135,000 Masked Fans Expected At Indy 500
With the Indy 500 back in action Sunday, NPR's Ailsa Chang talks with Nate Ryan of NBC Sports about what to expect and how the race is handling COVID-19 safety precautions.
AILSA CHANG, HOST:
The Indy 500 is back. Last year, the race featured the typical roaring engines, but no roaring fans. The pandemic forced organizers to postpone the event and then hold it in front of empty grandstands. Well, not this year. 135,000 masked fans are expected. It will be the biggest crowd for a sporting event since the start of the pandemic. Joining us now to talk about it from the media center at the speedway is NBC motorsports reporter Nate Ryan. Welcome.
NATE RYAN: Thank you for having me, Ailsa. It's a pleasure to be here.
CHANG: Pleasure to have you. All right, so let's just start with the crowd. I mean, beyond the masks, how is the Indy 500 aiming to be COVID-safe this year? We're talking about 135,000 people, right?
RYAN: Well, the good news, Ailsa, is that Roger Penske, the owner of Indianapolis Motor Speedway, told us today that there are 235,000 seats at Indianapolis Motor Speedway. He went and had someone count them for him over the past year.
RYAN: And they also say that they're expecting the crowd to be about 60% vaccinated. The speedway has been very aggressive with doing vaccinations. Roger Penske told us that 90,000 people have come through the speedway over the past couple of months to get vaccinated. So, yeah, they feel pretty confident about having 135,000 people here and being safe.
CHANG: Well, let's talk about the race itself. I mean, it's supposed to be a really deep field this year, right?
RYAN: It is. And, you know, the narrative this year in IndyCar, Ailsa, has been that this is a changing of the guard. The veterans of the IndyCar series are under threat from this band of 20-somethings, and two of them will be starting on the front row in positions two and three in Sunday's race on NBC. And that is Colton Herta, who is a 21-year-old who drives for Andretti Autosport, and Rinus VeeKay, who is last year's rookie of the year, a 20-year-old Dutchman. And a lot of people in IndyCar see this youth movement, this cadre of young drivers, as a pathway toward getting more young fans.
CHANG: So cool. Well, besides these young drivers, the story that a lot of people have also been following this year has been of Paretta Autosport, which is, like, the first ever majority-women team to qualify for the Indy 500. How was this team assembled, and what are their prospects in this race?
RYAN: Well, they are starting last in the field. They went through a very dramatic situation last weekend in which Simona de Silvestro, who is a woman and the only female driver in this year's field - she was the last person to make the race in qualifying. It's a very dramatic situation. But it was great to have Simona de Silvestro make this year's race, and as you mentioned, she does it with Paretta Autosport, which has a full-female pit crew. They have a lot of women in key positions in competition, in strategy, in engineering, in marketing.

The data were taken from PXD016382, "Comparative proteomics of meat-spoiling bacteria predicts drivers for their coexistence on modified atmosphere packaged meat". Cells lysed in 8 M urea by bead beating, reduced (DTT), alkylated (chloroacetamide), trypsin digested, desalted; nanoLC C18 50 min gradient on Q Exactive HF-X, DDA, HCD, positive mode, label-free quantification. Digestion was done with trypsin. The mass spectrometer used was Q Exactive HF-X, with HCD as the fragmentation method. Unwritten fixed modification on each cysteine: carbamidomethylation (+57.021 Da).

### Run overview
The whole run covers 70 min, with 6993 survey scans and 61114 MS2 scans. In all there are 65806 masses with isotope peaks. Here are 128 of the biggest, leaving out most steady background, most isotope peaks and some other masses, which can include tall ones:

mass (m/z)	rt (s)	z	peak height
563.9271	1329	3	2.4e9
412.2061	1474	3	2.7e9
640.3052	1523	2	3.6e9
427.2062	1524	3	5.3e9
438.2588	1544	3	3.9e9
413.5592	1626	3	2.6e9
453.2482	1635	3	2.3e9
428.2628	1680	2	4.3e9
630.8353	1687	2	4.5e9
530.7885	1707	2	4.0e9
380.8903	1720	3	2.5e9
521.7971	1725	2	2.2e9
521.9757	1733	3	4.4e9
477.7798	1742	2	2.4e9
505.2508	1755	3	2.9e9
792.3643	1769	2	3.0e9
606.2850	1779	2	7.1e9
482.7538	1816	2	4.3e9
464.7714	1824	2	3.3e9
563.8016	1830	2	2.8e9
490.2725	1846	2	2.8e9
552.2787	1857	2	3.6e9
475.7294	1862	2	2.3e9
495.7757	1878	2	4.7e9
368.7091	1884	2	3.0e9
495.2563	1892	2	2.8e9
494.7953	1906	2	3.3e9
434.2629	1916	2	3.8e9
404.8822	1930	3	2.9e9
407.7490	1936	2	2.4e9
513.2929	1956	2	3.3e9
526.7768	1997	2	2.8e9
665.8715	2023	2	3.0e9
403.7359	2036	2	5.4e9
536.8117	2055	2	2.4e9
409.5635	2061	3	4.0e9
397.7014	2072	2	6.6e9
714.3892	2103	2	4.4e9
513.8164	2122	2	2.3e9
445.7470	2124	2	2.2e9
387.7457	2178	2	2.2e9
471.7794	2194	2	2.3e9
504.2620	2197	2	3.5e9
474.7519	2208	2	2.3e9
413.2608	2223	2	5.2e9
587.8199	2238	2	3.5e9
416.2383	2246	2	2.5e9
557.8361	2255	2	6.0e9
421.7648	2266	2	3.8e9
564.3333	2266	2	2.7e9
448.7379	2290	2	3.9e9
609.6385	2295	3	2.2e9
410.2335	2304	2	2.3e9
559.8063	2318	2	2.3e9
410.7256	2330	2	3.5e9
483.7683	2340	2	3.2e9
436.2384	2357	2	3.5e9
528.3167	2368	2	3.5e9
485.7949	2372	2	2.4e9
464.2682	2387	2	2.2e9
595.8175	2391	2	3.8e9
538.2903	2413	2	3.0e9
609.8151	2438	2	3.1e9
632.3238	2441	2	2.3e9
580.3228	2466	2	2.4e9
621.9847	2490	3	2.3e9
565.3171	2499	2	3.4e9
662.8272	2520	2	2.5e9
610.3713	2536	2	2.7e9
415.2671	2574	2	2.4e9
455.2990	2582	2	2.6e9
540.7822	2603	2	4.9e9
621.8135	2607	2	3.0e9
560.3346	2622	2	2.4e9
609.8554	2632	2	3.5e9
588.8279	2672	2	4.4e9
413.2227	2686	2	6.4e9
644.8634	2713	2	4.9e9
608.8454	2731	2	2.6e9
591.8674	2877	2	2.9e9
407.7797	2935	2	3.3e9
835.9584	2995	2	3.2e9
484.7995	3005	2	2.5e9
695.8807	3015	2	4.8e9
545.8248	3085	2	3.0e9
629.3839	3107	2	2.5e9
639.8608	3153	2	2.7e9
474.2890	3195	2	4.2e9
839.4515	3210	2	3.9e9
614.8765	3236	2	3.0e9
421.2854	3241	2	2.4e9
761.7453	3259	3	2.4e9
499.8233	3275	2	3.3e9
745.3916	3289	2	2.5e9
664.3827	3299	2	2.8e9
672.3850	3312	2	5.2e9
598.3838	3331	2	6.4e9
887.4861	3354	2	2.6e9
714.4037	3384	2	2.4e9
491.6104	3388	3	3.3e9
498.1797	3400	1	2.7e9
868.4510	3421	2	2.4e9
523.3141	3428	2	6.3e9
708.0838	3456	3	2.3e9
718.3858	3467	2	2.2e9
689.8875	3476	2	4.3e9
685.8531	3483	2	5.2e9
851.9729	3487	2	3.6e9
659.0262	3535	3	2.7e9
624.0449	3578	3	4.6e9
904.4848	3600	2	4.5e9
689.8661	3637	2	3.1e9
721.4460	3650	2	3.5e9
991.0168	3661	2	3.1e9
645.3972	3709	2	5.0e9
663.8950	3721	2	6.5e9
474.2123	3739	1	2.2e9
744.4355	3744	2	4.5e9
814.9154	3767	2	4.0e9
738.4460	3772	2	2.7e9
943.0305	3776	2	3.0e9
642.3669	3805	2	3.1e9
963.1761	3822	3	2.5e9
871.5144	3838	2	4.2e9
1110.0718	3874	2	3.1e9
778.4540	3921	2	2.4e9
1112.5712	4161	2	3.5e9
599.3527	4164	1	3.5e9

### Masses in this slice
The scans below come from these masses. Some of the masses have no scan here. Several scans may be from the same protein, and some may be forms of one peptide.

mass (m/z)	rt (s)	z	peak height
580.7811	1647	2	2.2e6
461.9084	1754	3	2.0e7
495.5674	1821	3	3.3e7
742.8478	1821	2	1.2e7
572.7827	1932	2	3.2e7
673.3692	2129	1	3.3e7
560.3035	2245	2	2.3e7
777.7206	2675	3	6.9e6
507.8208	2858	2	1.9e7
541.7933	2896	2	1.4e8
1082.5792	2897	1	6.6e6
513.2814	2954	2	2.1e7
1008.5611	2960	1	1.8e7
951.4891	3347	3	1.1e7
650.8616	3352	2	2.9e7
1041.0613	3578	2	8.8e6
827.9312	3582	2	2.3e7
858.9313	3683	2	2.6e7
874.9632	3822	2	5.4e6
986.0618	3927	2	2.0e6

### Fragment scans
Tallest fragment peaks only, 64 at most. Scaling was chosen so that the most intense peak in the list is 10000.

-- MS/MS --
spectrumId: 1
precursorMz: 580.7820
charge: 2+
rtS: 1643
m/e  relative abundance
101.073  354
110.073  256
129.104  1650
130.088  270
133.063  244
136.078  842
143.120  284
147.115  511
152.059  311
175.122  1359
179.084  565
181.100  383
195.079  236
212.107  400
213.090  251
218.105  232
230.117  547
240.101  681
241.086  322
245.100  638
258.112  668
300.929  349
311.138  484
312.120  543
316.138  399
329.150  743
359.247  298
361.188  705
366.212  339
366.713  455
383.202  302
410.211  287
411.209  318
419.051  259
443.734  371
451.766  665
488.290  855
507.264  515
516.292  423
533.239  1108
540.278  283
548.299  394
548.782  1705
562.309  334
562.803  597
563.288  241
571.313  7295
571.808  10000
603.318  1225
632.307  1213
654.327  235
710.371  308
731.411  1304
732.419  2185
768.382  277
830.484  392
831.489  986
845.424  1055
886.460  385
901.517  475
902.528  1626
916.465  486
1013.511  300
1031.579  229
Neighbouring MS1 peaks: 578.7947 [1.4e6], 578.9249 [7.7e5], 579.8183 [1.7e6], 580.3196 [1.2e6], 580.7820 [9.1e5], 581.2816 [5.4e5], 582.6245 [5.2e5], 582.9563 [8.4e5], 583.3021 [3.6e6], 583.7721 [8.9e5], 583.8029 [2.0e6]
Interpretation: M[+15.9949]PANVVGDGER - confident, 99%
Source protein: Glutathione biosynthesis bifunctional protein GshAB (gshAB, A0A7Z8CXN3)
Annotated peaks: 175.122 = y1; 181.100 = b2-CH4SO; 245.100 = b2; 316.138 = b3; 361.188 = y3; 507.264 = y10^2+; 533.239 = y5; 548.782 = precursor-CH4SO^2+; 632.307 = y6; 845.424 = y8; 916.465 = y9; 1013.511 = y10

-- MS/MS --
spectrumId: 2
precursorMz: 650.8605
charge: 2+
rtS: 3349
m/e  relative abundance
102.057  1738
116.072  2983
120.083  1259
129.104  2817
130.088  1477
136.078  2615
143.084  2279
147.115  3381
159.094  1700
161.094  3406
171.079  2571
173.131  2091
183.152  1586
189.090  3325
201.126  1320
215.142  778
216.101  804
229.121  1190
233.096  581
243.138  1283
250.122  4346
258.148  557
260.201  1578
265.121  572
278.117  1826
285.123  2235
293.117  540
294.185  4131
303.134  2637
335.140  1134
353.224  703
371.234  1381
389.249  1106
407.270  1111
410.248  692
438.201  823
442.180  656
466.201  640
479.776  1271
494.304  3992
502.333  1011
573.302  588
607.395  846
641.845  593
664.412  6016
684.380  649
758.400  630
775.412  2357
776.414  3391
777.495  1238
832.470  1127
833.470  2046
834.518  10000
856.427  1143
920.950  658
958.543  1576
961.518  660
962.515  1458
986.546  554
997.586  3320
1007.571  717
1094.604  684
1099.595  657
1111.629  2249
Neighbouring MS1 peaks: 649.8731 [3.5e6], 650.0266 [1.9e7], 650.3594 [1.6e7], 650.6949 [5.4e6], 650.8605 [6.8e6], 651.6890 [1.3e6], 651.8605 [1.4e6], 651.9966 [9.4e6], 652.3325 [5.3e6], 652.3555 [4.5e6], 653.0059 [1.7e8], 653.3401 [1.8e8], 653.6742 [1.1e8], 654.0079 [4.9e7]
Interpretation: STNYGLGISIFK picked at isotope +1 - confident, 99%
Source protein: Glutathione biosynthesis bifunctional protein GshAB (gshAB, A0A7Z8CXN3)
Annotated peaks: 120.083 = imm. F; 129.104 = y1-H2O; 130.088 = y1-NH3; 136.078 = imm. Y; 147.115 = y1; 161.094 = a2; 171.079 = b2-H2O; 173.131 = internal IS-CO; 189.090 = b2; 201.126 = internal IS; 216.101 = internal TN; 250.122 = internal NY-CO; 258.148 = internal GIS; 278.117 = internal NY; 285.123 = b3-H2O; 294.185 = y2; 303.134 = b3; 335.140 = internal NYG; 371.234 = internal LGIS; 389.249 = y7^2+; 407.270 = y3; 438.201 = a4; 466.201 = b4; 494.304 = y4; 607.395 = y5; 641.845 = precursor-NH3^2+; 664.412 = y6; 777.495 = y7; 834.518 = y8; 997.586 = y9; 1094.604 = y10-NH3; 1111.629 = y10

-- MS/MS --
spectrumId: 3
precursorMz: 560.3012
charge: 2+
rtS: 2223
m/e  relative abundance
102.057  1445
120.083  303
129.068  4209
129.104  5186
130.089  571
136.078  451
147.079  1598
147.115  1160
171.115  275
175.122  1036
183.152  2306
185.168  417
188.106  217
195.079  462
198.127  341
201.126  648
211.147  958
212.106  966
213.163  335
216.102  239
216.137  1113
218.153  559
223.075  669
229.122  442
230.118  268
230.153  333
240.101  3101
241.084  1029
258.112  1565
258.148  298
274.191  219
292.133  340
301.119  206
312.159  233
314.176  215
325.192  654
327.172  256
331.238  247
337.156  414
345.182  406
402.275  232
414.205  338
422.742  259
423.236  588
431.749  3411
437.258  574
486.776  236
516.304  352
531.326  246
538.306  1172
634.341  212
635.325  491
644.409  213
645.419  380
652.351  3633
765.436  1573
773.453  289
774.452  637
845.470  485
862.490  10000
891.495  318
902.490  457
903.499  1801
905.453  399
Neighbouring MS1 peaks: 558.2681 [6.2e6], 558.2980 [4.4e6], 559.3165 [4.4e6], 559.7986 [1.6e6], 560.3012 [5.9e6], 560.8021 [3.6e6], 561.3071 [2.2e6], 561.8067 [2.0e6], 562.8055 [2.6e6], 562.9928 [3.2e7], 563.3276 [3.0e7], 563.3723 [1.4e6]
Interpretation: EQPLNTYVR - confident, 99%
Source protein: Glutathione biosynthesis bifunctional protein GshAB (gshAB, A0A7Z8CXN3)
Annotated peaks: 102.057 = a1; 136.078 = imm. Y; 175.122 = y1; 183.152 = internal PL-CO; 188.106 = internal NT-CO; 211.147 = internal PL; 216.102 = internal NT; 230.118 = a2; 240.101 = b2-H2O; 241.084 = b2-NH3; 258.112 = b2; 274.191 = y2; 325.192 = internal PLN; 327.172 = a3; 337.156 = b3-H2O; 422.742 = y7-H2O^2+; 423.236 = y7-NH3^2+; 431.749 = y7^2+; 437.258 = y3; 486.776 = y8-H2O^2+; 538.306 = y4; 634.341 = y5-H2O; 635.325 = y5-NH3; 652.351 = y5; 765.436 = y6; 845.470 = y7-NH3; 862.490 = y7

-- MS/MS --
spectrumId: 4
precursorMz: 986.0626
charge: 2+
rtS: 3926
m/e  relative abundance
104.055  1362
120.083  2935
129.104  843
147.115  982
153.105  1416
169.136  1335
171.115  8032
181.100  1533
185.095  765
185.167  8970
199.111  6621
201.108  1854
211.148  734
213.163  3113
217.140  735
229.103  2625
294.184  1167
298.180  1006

And this is because the principle of this team - a long-time motorsports executive - her name is Beth Paretta. She wanted to go out and start a team that was very much full of women and comprised mainly of women. And the motto of the team is essentially, you know, if you see it, you can be it.
CHANG: Yeah, that is awesome. And finally - OK, something I have been dying to know - what is the deal with the winner of the Indy 500 drinking milk? Like, are they gulping down whole milk?
RYAN: Well, they can if they so choose.
CHANG: (Laughter) Ugh.
RYAN: (Laughter) They've been doing this for decades. And drivers are allowed to choose what kind of milk that they want, whether it is...
RYAN: ...Skim or 2% or whole milk.
CHANG: Or chocolate?
RYAN: And - no. Actually, a driver tried to choose chocolate this year, and they said no. And also, unfortunately, not on the list this year is buttermilk.
RYAN: Rinus VeeKay and another driver wanted to drink buttermilk because there was a...
RYAN: Yeah, there was a winner a few years ago who chose buttermilk. But, again, buttermilk...
CHANG: That's bold.
RYAN: ...Like chocolate, is not one of the options this year. So...
RYAN: ...I think most drivers went with whole or 2%, and I don't think anybody chose skim milk this year. So there's your milk story.
CHANG: (Laughter) Nate Ryan covers motorsports at NBC Sports. Thank you so much for joining us today.
RYAN: Thanks for having me, Ailsa. It was my pleasure.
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